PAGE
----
Daily Court Reporter - News Businessman sentenced to two years in prison, ordered to pay $781,000 in restitution for embezzlement and tax crimes
Businessman sentenced to two years in prison, ordered to pay $781,000 in restitution for embezzlement and tax crimes
Rocky River business executive C. David Snyder was sentenced to two years in prison for embezzlement and tax crimes.
Snyder was also ordered to pay approximately $781,000 in restitution.
A federal jury convicted Snyder earlier this year on six charges related to embezzling $126,000 from an employee retirement fund and collecting nearly $860,000 from his employees but not paying the money to the IRS.
Snyder, 61, served as chairman, president and chief executive officer of Attevo, Inc., a technology consulting company headquartered in Cleveland. He also served as chairman and primary shareholder at Ruralogic, Inc., headquartered in Bryan, Ohio.
Attevo employees prepared financial records and schedules, quarterly and annual returns and reports for Attevo, at Snyder’s direction. Snyder ranked Attevo’s payables in order of importance, according to court documents.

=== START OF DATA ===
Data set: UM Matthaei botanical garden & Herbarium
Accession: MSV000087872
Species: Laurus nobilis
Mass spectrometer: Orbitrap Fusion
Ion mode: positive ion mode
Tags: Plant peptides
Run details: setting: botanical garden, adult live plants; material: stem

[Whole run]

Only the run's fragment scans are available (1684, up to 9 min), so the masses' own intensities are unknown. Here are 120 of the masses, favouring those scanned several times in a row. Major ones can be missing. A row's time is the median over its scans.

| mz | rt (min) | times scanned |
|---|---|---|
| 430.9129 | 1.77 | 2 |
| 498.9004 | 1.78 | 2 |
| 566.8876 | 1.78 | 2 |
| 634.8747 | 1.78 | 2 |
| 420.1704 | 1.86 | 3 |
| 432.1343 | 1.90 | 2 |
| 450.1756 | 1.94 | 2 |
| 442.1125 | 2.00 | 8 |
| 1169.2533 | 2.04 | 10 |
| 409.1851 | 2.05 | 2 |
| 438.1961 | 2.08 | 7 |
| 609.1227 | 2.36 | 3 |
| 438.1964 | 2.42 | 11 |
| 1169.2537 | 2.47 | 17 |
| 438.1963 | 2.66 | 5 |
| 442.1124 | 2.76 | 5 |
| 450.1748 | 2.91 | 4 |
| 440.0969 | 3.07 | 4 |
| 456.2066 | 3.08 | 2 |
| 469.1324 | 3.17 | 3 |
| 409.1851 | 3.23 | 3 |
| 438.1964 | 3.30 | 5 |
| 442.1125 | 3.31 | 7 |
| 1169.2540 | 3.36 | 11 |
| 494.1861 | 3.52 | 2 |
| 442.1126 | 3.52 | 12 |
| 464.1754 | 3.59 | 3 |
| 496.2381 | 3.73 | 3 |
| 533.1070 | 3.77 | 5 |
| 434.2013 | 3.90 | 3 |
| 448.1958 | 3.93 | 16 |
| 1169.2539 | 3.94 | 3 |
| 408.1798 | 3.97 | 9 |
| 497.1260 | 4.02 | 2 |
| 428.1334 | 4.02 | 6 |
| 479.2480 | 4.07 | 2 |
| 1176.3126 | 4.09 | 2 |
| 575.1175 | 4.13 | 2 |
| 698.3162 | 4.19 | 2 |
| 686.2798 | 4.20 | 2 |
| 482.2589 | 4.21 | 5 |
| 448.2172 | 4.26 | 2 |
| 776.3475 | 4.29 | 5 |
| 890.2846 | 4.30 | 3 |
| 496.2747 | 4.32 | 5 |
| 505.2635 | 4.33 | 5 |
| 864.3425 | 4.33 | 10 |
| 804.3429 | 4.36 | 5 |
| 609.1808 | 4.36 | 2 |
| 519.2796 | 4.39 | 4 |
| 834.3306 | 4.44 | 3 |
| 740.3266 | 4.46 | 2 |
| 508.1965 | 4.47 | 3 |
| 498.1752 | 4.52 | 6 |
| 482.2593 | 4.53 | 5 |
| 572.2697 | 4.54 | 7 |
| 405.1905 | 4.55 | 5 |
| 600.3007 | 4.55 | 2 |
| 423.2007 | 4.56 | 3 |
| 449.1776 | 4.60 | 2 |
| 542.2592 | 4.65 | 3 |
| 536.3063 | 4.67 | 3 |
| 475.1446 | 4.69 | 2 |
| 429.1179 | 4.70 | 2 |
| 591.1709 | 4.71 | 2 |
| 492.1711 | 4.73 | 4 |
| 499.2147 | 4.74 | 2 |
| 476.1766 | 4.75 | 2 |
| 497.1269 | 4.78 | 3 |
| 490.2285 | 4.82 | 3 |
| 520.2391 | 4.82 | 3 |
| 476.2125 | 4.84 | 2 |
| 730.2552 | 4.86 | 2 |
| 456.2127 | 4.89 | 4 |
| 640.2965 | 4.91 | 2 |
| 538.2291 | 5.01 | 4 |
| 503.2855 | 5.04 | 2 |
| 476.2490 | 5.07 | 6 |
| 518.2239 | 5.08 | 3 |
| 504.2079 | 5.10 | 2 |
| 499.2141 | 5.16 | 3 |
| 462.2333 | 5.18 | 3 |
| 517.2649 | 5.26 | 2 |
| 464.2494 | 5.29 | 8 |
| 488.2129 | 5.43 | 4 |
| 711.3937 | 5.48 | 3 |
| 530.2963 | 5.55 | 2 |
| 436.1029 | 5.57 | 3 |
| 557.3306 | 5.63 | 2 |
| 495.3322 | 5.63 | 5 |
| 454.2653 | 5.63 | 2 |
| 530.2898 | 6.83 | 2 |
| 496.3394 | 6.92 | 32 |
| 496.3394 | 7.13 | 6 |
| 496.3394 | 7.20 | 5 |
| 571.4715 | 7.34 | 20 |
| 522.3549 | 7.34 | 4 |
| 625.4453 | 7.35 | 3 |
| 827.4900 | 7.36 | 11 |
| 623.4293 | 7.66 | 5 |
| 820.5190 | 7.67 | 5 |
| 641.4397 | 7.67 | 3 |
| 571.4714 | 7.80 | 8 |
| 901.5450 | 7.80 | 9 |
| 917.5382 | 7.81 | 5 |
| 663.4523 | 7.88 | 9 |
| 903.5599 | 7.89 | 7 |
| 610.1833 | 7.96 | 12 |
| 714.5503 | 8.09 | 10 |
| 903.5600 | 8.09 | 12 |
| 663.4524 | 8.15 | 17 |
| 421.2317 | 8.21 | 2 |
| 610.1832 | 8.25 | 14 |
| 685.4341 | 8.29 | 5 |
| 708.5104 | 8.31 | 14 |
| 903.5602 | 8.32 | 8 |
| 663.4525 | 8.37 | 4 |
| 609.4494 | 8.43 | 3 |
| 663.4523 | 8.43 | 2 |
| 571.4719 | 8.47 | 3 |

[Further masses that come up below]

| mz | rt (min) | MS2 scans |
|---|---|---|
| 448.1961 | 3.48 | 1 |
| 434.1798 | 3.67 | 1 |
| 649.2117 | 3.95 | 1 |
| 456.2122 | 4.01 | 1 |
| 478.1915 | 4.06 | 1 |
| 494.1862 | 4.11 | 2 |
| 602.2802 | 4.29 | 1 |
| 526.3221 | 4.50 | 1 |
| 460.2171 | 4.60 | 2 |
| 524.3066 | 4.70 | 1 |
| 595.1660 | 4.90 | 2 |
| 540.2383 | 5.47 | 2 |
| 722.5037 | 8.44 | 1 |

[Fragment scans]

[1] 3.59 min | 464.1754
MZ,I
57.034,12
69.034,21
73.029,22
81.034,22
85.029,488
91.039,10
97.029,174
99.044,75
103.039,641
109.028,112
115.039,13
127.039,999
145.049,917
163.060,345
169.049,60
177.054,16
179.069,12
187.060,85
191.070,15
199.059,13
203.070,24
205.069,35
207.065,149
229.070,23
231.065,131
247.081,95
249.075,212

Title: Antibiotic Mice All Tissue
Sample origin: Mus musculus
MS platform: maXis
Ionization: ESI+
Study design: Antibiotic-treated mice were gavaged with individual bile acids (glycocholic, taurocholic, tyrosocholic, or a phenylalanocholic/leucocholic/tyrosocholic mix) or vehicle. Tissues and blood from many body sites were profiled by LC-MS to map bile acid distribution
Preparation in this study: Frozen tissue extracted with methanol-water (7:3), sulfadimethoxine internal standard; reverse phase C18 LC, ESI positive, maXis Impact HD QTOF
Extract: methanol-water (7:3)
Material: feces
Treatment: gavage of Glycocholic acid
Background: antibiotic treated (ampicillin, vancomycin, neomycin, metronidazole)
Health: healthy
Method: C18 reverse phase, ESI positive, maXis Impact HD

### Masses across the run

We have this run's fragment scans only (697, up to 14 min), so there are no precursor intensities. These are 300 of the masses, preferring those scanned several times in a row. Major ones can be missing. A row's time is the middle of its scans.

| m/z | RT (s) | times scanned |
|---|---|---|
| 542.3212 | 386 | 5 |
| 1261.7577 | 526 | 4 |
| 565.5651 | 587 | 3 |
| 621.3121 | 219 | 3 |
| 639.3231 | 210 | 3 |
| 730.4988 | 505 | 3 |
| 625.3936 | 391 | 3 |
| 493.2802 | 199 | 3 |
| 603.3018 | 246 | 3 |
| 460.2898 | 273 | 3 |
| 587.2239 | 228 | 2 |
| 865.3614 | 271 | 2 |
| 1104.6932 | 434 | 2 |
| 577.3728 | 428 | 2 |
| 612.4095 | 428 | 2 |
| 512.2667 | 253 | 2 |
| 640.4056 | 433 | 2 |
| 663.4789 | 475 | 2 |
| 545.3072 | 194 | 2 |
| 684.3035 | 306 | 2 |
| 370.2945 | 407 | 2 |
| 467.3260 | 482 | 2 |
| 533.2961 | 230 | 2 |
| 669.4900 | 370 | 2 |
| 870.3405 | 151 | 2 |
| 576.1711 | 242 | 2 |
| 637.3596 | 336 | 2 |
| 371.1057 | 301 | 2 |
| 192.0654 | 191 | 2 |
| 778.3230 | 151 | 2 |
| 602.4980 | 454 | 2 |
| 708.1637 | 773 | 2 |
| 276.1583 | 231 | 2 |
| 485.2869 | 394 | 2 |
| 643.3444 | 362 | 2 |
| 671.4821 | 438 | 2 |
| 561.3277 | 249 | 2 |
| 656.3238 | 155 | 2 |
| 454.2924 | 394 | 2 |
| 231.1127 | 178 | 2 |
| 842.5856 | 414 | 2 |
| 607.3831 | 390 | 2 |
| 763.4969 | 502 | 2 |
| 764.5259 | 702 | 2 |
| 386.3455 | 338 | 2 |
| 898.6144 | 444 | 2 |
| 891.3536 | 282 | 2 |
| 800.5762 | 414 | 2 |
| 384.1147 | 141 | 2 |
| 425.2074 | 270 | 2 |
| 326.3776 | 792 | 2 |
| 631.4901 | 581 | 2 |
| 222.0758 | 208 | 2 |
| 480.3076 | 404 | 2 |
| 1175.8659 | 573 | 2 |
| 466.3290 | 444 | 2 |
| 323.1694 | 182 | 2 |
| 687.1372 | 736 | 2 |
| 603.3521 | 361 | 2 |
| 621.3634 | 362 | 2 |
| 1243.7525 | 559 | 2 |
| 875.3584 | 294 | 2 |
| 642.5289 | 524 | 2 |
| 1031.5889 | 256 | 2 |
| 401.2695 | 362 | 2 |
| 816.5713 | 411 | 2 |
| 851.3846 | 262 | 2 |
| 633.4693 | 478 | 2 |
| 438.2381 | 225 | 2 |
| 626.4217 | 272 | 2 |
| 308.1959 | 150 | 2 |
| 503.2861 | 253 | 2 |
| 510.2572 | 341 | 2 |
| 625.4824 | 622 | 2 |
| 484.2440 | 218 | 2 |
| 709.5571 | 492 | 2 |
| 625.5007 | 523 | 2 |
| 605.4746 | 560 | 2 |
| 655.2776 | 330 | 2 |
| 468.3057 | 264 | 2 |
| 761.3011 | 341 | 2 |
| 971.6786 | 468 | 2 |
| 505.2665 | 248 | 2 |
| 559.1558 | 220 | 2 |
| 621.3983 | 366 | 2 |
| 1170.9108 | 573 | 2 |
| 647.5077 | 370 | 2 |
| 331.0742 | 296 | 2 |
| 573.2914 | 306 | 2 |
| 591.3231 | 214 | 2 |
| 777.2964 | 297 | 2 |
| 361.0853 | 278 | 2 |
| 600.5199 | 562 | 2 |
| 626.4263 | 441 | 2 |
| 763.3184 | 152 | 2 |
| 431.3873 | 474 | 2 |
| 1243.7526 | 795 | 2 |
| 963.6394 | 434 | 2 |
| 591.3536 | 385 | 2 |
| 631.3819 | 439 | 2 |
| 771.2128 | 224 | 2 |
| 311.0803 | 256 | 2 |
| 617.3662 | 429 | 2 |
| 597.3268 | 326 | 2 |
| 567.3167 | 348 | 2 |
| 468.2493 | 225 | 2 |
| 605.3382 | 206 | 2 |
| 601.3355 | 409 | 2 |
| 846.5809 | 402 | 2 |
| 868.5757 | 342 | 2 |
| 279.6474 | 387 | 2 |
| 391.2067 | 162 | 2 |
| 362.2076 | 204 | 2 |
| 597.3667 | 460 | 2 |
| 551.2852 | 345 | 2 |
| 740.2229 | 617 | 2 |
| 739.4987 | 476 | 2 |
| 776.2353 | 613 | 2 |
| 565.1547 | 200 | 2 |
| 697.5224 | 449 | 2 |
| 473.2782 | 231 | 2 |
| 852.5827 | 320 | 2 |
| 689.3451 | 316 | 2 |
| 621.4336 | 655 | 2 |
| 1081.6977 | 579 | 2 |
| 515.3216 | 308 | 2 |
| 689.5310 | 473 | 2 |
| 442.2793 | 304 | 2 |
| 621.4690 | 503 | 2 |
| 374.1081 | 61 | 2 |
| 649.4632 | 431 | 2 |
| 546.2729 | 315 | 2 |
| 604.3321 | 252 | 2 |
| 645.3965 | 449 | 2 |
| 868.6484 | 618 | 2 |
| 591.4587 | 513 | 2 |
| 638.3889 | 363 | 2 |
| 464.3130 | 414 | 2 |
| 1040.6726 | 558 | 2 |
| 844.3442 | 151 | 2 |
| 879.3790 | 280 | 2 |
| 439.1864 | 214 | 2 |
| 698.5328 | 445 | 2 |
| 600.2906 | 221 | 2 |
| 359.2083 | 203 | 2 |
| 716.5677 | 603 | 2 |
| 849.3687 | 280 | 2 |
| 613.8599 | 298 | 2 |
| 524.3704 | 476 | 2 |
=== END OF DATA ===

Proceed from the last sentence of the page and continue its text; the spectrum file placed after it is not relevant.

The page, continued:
Snyder, on behalf of Attevo, and the IRS in 2011 agreed to a monthly payment plan of $48,350 per month to repay the company’s outstanding payroll tax liabilities. Attevo made 10 payments totaling $483,500 then made no further payments, according to court documents.
Snyder withheld payroll tax from employees but failed to pay it to the IRS. Snyder failed to pay over approximately $328,355 of employee’s portion of payroll taxes in 2010 and approximately $530,778 in 2012, according to court documents.
Snyder created a 401(k) and profit-sharing plan for Attevo employees in 2009. Ruralogic was added to the plan in 2010. The plan was funded through employee payroll deferrals. Between 2010 and 2012, Snyder failed to pay into the plan approximately $126,000 in contributions and loan repayments withheld from Attevo and Ruralogic employee wages, according to court documents.
During the time of his criminal conduct, instead of paying Attevo’s employment taxes, Snyder paid $20,000 per month for the rental of a personal residence in Lakewood and his vacation home in Chautauqua, New York, leases on four vehicles and other personal expenses, according to trial testimony and court documents.
He also used Attevo’s American Express to pay personal expenses, including women’s clothing at Ann Taylor, Nieman-Marcus and other stores, beauty supplies at Oro Gold in Las Vegas, travel to resorts in Florida and for pool/spa renovations, according to trial testimony and court documents.
Snyder earned income from Attevo totaling approximately $1.6 million between 2009 and 2012, according to the court documents and trial testimony.
“This defendant embezzled money from his employees and pocketed taxes he took out of their paychecks, which he used to pay for his vacation home, swimming pool renovation and to otherwise fund his lifestyle,” U.S. Attorney Justin Herdman said. “This sentence demonstrates that we take fraud seriously and criminals will be held accountable, whether they operate on street corners or in corner suites.”